Interestingly, the story seems inspired by the work of transhumanist Ray Kurzweils, who predicted that the A.I. singularity would occur in 2045. One element of the story that differ from the previous series, which are generally nippo-centric, is that the first half is set in the United States (which has experience some sort of civil war again). Also, when I watched the series on Netflix, no dubbed version was available yet because the coronavirus lock-down has delayed production (I am more of a subtitles guy anyway). 

So far, this new Stand Alone Complex series seems not much appreciated by the critics, considering the very average ratings that it is receiving (6.0 on IMDb, 47% on Rotten Tomatoes, and C+ on ANN). Anime fans are probably irked by the 3D animation. Too bad for them. It is an excellent anime, well worth watching. It is entertaining, an appropriate continuation of the franchise and, despite my initial misgivings, quite beautiful. A must see for any anime, cyberpunk or Ghost in the Shell fans. stars-4-0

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GITS: Stand Alone Complex 2nd GIG

Anime Story

2004 was a great year for theatrical anime releases in Japan. It brought us Hayao Miyazaki’s Howl’s Moving Castle, Katsuhiro Otomo’s Steamboy and, of course, Mamoru Oshii’s Ghost In The Shell 2: Innocence. However, most of the Japanese anime industry’s production, and what really sustains it, remains the television series, like Gundam Seed, Fullmetal Alchemist, and yes, Ghost In The Shell: Stand Alone Complex.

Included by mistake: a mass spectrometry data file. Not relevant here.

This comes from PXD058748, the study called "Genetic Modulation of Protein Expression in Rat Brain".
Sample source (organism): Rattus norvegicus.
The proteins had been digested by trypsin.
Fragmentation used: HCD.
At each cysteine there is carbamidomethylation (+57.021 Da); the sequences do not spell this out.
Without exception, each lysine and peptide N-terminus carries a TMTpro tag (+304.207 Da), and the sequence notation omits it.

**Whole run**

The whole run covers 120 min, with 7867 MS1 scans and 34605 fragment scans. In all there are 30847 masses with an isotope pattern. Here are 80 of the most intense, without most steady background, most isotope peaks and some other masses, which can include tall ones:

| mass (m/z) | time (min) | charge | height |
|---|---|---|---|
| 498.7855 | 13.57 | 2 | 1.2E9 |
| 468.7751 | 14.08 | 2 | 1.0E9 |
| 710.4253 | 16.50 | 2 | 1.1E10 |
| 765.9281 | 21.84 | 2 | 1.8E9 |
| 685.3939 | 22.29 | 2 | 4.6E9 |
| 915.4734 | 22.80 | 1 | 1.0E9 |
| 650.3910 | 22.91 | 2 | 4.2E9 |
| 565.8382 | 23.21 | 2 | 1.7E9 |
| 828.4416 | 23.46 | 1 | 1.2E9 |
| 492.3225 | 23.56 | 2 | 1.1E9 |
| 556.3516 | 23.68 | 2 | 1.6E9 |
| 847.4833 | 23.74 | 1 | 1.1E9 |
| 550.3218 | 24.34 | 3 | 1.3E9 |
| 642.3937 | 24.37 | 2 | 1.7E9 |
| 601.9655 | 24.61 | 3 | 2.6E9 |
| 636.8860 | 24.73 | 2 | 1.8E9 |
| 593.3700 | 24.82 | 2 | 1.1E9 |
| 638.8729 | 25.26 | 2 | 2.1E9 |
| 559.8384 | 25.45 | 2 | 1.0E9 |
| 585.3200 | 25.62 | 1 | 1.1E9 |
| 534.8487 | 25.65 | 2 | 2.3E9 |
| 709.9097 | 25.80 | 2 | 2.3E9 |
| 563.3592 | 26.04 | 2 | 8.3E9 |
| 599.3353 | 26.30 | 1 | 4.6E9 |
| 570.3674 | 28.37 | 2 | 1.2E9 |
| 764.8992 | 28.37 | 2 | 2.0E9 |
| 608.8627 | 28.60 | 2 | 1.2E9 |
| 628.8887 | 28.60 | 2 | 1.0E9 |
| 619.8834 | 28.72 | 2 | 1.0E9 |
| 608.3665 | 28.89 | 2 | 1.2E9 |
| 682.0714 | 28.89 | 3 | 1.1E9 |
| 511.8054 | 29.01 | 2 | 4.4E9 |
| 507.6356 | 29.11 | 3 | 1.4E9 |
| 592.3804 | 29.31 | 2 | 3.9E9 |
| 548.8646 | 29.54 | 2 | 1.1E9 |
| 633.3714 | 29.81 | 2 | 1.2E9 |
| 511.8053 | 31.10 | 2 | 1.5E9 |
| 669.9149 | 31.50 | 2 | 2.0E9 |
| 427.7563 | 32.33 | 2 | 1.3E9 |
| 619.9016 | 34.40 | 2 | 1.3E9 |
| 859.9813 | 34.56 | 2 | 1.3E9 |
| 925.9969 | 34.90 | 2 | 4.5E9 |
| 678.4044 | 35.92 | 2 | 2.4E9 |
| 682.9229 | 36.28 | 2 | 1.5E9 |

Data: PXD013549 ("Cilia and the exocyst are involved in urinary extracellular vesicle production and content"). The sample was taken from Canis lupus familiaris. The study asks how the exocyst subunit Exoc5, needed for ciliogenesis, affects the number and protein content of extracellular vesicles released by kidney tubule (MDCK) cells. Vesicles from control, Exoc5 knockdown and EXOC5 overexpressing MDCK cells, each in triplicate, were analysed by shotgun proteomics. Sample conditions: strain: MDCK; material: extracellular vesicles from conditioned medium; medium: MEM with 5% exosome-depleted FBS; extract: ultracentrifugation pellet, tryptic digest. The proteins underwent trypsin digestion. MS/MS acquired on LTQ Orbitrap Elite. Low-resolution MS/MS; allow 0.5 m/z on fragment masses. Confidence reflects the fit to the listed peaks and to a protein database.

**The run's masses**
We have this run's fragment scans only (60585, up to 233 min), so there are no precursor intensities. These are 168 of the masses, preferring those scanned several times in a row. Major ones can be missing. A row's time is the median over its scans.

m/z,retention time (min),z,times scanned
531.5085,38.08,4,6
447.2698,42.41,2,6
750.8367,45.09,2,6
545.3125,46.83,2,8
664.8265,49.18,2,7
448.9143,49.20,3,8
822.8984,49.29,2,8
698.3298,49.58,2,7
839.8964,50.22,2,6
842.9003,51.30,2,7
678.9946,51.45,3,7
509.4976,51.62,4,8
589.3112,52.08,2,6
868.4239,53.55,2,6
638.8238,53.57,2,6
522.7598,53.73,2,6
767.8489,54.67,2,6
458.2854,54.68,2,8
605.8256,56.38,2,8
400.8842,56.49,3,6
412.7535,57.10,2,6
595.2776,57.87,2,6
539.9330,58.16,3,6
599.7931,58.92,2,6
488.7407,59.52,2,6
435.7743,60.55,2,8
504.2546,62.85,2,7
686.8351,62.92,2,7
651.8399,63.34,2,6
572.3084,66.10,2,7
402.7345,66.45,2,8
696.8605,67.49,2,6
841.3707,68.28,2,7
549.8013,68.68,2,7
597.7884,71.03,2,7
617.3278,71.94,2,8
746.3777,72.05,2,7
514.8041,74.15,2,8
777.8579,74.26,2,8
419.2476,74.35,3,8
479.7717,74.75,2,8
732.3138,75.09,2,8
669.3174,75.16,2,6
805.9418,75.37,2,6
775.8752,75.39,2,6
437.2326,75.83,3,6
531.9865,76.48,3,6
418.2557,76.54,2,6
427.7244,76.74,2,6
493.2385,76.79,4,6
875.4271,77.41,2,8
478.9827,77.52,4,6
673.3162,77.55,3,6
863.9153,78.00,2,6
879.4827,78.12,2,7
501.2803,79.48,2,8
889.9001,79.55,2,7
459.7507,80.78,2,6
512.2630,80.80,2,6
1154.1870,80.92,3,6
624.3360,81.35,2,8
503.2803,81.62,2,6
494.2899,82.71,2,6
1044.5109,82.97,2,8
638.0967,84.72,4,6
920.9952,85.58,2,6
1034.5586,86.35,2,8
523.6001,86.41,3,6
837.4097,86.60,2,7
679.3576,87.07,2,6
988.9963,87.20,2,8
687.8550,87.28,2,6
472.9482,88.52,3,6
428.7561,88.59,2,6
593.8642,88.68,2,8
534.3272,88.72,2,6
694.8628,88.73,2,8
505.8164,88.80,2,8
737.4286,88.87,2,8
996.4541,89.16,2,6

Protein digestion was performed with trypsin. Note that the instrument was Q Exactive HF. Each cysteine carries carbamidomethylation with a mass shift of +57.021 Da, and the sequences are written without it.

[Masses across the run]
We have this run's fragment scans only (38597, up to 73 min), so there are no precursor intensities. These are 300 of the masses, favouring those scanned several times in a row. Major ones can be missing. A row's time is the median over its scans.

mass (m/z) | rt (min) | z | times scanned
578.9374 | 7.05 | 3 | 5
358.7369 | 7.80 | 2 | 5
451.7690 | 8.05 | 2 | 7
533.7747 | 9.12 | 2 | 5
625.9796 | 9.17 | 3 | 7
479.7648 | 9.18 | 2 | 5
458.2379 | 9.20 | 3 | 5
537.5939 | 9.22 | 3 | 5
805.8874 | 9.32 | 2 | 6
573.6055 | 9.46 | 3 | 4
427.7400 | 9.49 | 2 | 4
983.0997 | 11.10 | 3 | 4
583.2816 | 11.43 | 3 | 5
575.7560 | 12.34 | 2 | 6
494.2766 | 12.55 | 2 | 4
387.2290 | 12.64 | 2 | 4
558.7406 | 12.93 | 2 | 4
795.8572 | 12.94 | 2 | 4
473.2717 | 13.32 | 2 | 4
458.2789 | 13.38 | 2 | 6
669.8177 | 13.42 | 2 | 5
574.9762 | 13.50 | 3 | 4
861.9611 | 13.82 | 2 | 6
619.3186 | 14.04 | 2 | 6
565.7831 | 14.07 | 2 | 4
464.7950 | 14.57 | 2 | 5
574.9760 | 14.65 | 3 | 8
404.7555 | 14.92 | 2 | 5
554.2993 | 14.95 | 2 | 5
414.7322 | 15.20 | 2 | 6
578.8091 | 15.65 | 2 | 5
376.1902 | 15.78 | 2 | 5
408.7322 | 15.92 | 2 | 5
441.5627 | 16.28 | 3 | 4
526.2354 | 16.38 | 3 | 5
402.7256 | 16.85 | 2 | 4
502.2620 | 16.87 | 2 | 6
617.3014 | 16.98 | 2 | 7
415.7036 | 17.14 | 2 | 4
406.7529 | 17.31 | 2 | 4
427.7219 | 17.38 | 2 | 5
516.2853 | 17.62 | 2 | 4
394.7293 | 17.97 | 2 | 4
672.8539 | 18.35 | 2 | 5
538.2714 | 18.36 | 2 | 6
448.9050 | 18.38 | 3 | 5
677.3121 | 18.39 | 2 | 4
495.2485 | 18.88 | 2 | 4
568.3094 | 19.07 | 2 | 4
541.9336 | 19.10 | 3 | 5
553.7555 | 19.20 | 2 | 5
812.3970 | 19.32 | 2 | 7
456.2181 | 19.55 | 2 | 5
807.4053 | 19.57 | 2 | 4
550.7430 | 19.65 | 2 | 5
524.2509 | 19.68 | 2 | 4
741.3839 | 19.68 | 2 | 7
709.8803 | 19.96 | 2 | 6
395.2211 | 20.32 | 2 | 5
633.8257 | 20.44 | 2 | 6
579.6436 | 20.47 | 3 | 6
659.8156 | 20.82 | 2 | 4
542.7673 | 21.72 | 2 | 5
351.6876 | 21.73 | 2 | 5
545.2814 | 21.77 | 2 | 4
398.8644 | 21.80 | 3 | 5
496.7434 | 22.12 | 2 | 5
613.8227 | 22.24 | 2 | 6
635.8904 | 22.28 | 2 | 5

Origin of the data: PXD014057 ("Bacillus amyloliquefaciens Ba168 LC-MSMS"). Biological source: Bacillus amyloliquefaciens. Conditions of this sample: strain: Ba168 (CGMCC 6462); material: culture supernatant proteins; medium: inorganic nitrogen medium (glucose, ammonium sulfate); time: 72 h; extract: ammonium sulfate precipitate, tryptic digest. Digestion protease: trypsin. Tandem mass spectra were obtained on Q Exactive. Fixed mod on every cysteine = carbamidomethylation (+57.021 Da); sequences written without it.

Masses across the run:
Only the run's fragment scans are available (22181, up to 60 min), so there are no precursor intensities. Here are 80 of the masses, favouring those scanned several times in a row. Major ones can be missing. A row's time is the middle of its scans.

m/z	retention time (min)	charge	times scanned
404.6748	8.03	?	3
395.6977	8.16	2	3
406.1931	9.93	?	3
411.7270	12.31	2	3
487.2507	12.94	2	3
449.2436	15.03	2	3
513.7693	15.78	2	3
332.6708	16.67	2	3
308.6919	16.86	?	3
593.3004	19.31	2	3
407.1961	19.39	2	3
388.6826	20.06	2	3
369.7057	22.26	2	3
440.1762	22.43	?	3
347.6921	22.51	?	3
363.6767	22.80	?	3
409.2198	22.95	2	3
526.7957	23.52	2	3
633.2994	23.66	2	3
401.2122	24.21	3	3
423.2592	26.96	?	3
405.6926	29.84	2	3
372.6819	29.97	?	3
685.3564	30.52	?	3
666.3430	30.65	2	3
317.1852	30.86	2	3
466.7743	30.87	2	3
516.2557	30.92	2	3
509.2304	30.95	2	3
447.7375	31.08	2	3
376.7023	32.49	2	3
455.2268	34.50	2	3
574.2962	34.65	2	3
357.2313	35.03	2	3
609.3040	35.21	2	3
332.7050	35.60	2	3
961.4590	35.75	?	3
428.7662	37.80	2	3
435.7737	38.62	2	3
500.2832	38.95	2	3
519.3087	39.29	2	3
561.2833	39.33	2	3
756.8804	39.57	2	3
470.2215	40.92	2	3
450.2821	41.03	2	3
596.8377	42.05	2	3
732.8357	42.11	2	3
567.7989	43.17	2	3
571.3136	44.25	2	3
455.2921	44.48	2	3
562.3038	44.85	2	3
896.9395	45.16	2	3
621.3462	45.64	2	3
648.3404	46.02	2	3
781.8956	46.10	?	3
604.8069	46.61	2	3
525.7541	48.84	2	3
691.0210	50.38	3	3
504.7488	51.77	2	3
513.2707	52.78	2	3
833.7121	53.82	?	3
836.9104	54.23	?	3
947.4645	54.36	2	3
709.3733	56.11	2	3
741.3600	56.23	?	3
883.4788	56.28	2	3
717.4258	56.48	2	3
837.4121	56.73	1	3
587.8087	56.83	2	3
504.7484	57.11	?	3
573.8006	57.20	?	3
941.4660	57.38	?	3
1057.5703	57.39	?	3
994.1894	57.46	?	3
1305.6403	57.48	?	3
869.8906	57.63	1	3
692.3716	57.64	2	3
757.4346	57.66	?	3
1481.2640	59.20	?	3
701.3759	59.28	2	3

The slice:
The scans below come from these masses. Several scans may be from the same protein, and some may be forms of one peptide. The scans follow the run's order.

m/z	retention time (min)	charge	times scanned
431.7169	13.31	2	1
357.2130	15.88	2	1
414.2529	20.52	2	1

SAC-2gig-logoGhost in the Shell: Stand Alone Complex was a big hit in 2003 and Japanese DVD sales did great, so the creative team at Production I.G. decided to bring out a second season (titled “2nd Gig”). Now fans can look forward to another 26 episodes of cyber-political intrigue and action. 

Sac-2gig-illo11I can easily imagine that director Kenji Kamiyama was under a great deal of stress, with his work being compared with Mamoru Oshii’s Innocence, and to meet the fans’ expectations after the first season! Despite the high stakes, the young director was up to the task and I think he did a marvellous job. The “2nd Gig” is even better and more intriguing than the first season. He succeeded totally in creating his own world, telling the story in his own personal style, and we don’t even feel the need to compare his series with Oshii’s movie. Each has its own merit. 

Kamiyama not only respected Masamune Shirow’s original manga, but he gave it life by detailing, even more so than Oshii’s movies did, its near-futuristic setting defined by the interaction of humanity and technology in a complex Asian geo-political environment. His strong, captivating storytelling is very well supported by the superb animation, the beautiful and elaborate artwork and an enchanting soundtrack. It is so great to see that there is such a great new talent in Japan, able to create a serious and intelligent story that can both entertain our senses and stimulate our mind. It is not surprising that both seasons of the TV series have received a great deal of acclaim, not only from anime fans, but also from those who seek serious science fiction shows.